Muhammad Musri, an unusual imam, brokers Quran-burning debate
Imam Muhammad Musri is comfortable brokering interfaith dialogue, but in his bid to stop Florida pastor Terry Jones from burning Qurans on Saturday, he has waded into a controversy with global repercussions.
He has stood with Jewish and Christian leaders to support health-care reform. He waded into the Fatimah Bary runaway teen controversy. And he has reached out to Hispanics by teaching the Quran in Spanish.Skip to next paragraph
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But Imam Muhammad Musri, a young and by many accounts unconventional Muslim leader, may have found his greatest challenge as he stepped into a global controversy over Florida pastor Terry Jones' plan to burn Qurans on the anniversary of 9/11.
On Thursday, Mr. Musri, the president of the Islamic Society of Central Florida and overseer of six mosques, appeared with Mr. Jones to announce the suspension of the Quran-burning gambit. Jones later backtracked, saying Musri "clearly, clearly lied" to him by agreeing to a condition that the Park51 religious center planned for near ground zero in New York would be moved to another location.
Musri said later he clearly told Jones that the best he could do was get him a meeting with Imam Feisal Abdul Rauf, the man behind the so-called "ground zero mosque." Jones later appeared to have smoothed things over with Musri, saying Friday that he was planning a weekend trip to New York after all.
Musri, who has said placing a Muslim faith center near ground zero is "unnecessary" and a "clear provocation," is walking a difficult tightrope. On the one hand, his influence could garner him respect for ultimately helping to defuse a situation that has already caused global condemnation and protests in the Muslim world.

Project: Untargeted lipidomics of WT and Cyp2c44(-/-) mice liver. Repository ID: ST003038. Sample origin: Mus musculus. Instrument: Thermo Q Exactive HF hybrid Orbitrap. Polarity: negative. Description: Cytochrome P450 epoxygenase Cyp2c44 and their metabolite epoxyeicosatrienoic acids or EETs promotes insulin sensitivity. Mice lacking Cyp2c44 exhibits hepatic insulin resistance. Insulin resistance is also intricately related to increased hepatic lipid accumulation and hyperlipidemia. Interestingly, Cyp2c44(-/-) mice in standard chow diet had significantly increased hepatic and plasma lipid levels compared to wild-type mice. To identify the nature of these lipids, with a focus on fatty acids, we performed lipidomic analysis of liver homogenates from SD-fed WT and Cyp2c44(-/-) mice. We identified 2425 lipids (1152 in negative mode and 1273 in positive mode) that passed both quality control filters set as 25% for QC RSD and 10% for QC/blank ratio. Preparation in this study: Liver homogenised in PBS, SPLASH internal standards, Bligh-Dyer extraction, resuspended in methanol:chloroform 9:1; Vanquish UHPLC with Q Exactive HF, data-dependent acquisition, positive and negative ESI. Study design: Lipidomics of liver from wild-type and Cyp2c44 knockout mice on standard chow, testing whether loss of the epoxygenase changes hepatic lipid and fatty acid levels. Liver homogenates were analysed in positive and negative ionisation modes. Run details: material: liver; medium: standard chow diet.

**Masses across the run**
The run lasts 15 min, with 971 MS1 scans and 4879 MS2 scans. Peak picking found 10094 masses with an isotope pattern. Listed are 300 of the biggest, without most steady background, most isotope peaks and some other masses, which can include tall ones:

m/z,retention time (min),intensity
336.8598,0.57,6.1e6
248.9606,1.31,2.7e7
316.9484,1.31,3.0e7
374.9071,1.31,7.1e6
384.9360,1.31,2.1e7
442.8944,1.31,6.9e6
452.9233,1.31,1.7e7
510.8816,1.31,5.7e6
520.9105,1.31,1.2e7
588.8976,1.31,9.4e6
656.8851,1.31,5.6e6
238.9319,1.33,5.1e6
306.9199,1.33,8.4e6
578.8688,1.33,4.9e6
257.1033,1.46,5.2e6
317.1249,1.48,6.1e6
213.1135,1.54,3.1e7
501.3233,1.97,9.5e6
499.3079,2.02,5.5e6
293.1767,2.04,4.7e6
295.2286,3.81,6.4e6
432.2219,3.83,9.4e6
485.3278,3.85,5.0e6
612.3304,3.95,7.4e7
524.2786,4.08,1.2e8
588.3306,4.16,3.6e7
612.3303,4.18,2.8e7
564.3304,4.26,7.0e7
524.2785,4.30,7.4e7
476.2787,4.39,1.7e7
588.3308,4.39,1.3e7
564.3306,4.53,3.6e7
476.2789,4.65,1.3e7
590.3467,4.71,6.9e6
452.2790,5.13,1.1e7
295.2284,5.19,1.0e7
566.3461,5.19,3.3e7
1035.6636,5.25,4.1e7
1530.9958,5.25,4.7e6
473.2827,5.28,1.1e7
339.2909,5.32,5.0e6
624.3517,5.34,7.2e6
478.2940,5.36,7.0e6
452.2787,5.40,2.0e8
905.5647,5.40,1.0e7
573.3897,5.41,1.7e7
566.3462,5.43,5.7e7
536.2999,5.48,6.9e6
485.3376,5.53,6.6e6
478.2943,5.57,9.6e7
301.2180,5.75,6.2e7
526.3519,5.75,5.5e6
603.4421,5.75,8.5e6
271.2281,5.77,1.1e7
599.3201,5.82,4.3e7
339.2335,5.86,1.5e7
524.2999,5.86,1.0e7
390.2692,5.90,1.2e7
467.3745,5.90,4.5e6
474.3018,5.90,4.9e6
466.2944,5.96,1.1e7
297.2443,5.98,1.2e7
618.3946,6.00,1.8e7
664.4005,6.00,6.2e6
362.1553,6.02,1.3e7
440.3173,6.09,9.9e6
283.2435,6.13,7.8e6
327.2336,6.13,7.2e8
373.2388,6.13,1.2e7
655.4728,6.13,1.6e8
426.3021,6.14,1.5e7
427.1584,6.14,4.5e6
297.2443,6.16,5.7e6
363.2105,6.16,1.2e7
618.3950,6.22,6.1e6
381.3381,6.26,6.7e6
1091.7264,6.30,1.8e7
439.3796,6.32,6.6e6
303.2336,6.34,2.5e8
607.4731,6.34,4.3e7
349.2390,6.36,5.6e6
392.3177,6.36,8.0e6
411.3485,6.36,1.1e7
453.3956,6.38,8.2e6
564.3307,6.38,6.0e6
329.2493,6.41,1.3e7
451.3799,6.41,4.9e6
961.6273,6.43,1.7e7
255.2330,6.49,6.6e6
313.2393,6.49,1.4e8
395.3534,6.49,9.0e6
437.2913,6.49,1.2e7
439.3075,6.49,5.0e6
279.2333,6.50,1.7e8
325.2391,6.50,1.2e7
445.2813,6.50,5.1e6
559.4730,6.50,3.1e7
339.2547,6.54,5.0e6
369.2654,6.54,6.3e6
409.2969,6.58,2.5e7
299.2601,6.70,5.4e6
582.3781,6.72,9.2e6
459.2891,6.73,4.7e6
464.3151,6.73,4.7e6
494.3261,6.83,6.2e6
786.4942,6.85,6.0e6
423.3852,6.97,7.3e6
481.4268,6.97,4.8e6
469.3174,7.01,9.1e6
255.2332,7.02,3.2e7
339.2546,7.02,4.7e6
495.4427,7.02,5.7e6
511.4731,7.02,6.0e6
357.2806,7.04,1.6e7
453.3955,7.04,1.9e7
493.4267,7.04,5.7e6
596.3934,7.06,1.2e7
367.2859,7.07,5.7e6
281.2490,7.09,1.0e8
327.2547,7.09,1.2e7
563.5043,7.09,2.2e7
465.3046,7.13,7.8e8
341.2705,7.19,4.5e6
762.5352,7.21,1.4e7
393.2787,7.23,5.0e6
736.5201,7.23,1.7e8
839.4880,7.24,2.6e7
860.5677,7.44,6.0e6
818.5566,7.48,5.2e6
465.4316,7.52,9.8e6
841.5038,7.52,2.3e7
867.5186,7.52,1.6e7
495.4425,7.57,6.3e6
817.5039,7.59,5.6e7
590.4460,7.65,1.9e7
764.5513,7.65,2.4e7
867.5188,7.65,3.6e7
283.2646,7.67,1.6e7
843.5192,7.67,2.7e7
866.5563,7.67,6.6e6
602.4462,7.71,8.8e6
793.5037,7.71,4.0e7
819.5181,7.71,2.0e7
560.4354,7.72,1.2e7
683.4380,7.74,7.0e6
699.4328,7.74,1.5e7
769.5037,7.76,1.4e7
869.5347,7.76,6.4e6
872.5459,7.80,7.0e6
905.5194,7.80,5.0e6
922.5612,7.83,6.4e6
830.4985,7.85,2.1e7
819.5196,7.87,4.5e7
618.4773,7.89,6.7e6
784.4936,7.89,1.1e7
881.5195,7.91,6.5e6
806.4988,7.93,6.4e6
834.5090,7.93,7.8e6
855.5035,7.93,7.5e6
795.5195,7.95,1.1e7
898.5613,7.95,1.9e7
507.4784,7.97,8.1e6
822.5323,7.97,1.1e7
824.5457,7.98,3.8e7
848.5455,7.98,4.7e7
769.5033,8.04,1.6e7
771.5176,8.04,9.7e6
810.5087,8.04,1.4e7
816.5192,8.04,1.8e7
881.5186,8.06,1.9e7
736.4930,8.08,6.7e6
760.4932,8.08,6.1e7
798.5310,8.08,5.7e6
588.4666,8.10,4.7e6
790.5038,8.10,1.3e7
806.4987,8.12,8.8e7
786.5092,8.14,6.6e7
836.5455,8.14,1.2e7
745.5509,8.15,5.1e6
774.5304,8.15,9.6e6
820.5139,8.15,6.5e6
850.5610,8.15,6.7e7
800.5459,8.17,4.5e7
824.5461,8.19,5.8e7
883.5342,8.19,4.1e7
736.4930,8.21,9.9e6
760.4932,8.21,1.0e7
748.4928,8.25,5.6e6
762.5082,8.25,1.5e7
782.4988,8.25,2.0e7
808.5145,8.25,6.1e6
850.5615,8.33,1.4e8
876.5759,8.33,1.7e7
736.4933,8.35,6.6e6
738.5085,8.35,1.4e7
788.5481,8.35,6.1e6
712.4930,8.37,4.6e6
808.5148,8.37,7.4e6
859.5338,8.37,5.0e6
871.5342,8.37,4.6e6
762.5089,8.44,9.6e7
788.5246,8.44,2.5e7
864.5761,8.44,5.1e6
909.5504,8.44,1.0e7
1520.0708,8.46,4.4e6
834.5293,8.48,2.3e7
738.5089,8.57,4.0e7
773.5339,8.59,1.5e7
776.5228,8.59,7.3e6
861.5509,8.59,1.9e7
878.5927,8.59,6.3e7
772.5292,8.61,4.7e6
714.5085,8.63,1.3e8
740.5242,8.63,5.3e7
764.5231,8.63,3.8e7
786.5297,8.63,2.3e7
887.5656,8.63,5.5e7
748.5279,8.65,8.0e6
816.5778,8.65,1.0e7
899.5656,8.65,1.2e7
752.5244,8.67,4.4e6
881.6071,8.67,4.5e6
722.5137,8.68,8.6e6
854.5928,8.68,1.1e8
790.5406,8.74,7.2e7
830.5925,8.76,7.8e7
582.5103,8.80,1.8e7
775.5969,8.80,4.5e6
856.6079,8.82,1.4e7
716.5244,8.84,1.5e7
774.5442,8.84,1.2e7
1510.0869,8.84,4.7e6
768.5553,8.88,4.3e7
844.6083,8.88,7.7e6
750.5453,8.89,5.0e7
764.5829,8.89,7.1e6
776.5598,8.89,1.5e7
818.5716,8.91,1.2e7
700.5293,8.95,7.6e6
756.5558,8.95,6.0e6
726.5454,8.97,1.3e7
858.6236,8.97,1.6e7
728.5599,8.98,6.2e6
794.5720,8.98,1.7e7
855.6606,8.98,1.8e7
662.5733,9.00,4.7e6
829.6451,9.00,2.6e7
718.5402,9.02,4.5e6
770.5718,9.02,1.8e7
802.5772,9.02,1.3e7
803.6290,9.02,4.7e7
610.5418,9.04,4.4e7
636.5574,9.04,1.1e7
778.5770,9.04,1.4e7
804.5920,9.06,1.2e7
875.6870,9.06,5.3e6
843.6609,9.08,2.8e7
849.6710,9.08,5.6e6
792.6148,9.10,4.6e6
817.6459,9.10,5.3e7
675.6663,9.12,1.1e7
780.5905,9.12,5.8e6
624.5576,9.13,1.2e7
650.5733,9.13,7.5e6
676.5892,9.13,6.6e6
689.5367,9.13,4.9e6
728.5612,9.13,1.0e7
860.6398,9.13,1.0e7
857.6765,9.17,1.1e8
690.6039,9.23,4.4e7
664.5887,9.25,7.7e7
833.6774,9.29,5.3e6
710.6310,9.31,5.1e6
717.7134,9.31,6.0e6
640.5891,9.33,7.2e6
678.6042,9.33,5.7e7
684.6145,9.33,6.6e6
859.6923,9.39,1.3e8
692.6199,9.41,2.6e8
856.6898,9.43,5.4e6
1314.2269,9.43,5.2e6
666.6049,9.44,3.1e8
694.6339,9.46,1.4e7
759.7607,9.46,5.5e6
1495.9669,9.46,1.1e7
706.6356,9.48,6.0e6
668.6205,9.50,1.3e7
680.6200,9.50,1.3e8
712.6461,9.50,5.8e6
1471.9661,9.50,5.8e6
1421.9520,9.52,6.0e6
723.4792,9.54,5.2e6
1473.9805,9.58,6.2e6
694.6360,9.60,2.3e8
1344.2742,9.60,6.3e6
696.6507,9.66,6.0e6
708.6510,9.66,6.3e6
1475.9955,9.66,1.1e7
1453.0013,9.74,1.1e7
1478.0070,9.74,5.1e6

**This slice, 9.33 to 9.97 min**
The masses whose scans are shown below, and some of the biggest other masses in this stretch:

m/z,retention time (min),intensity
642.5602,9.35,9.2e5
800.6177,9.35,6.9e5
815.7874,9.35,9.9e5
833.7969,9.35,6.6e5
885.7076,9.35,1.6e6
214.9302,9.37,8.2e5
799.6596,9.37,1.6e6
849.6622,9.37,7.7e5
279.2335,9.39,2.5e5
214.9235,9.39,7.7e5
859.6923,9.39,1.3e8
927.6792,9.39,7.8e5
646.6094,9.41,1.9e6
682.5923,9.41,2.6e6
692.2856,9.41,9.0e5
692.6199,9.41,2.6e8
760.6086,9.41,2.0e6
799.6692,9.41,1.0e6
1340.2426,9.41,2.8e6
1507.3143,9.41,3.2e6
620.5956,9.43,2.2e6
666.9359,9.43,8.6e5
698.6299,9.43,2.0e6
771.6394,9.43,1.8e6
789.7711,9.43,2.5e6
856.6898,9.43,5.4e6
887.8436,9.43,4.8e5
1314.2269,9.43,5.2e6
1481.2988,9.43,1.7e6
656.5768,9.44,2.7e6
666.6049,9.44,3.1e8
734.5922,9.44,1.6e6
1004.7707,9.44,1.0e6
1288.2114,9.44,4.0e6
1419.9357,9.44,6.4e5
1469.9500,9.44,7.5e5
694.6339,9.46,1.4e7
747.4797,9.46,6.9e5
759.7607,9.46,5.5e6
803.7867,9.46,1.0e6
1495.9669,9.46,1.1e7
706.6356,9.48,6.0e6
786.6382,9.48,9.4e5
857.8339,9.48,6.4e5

But Musri is likely to be criticized by some Muslims for brokering what some bluntly call an extortion attempt on the part of Jones, especially since the leader of the Dove World Outreach Center in Florida has said he has only "suspended" the Quran-burning idea.
"Part of the difficulty that [Musri] faces is that he does not fit into expected patterns that most Americans expect of imams," says Islamic historian John Voll, who is on the faculty of the Prince Alwaleed bin Talal Center for Muslim-Christian Understanding at Georgetown University. "There is a tendency to say, 'Why is he doing this?' But then you miss the idea that this may just be a young religious leader who is sick and tired of being in the midst of a society that is always angry … [and who understands] that going and talking to Pastor Terry is not something that is popular among Muslims any more than imams are popular among extremist Christians."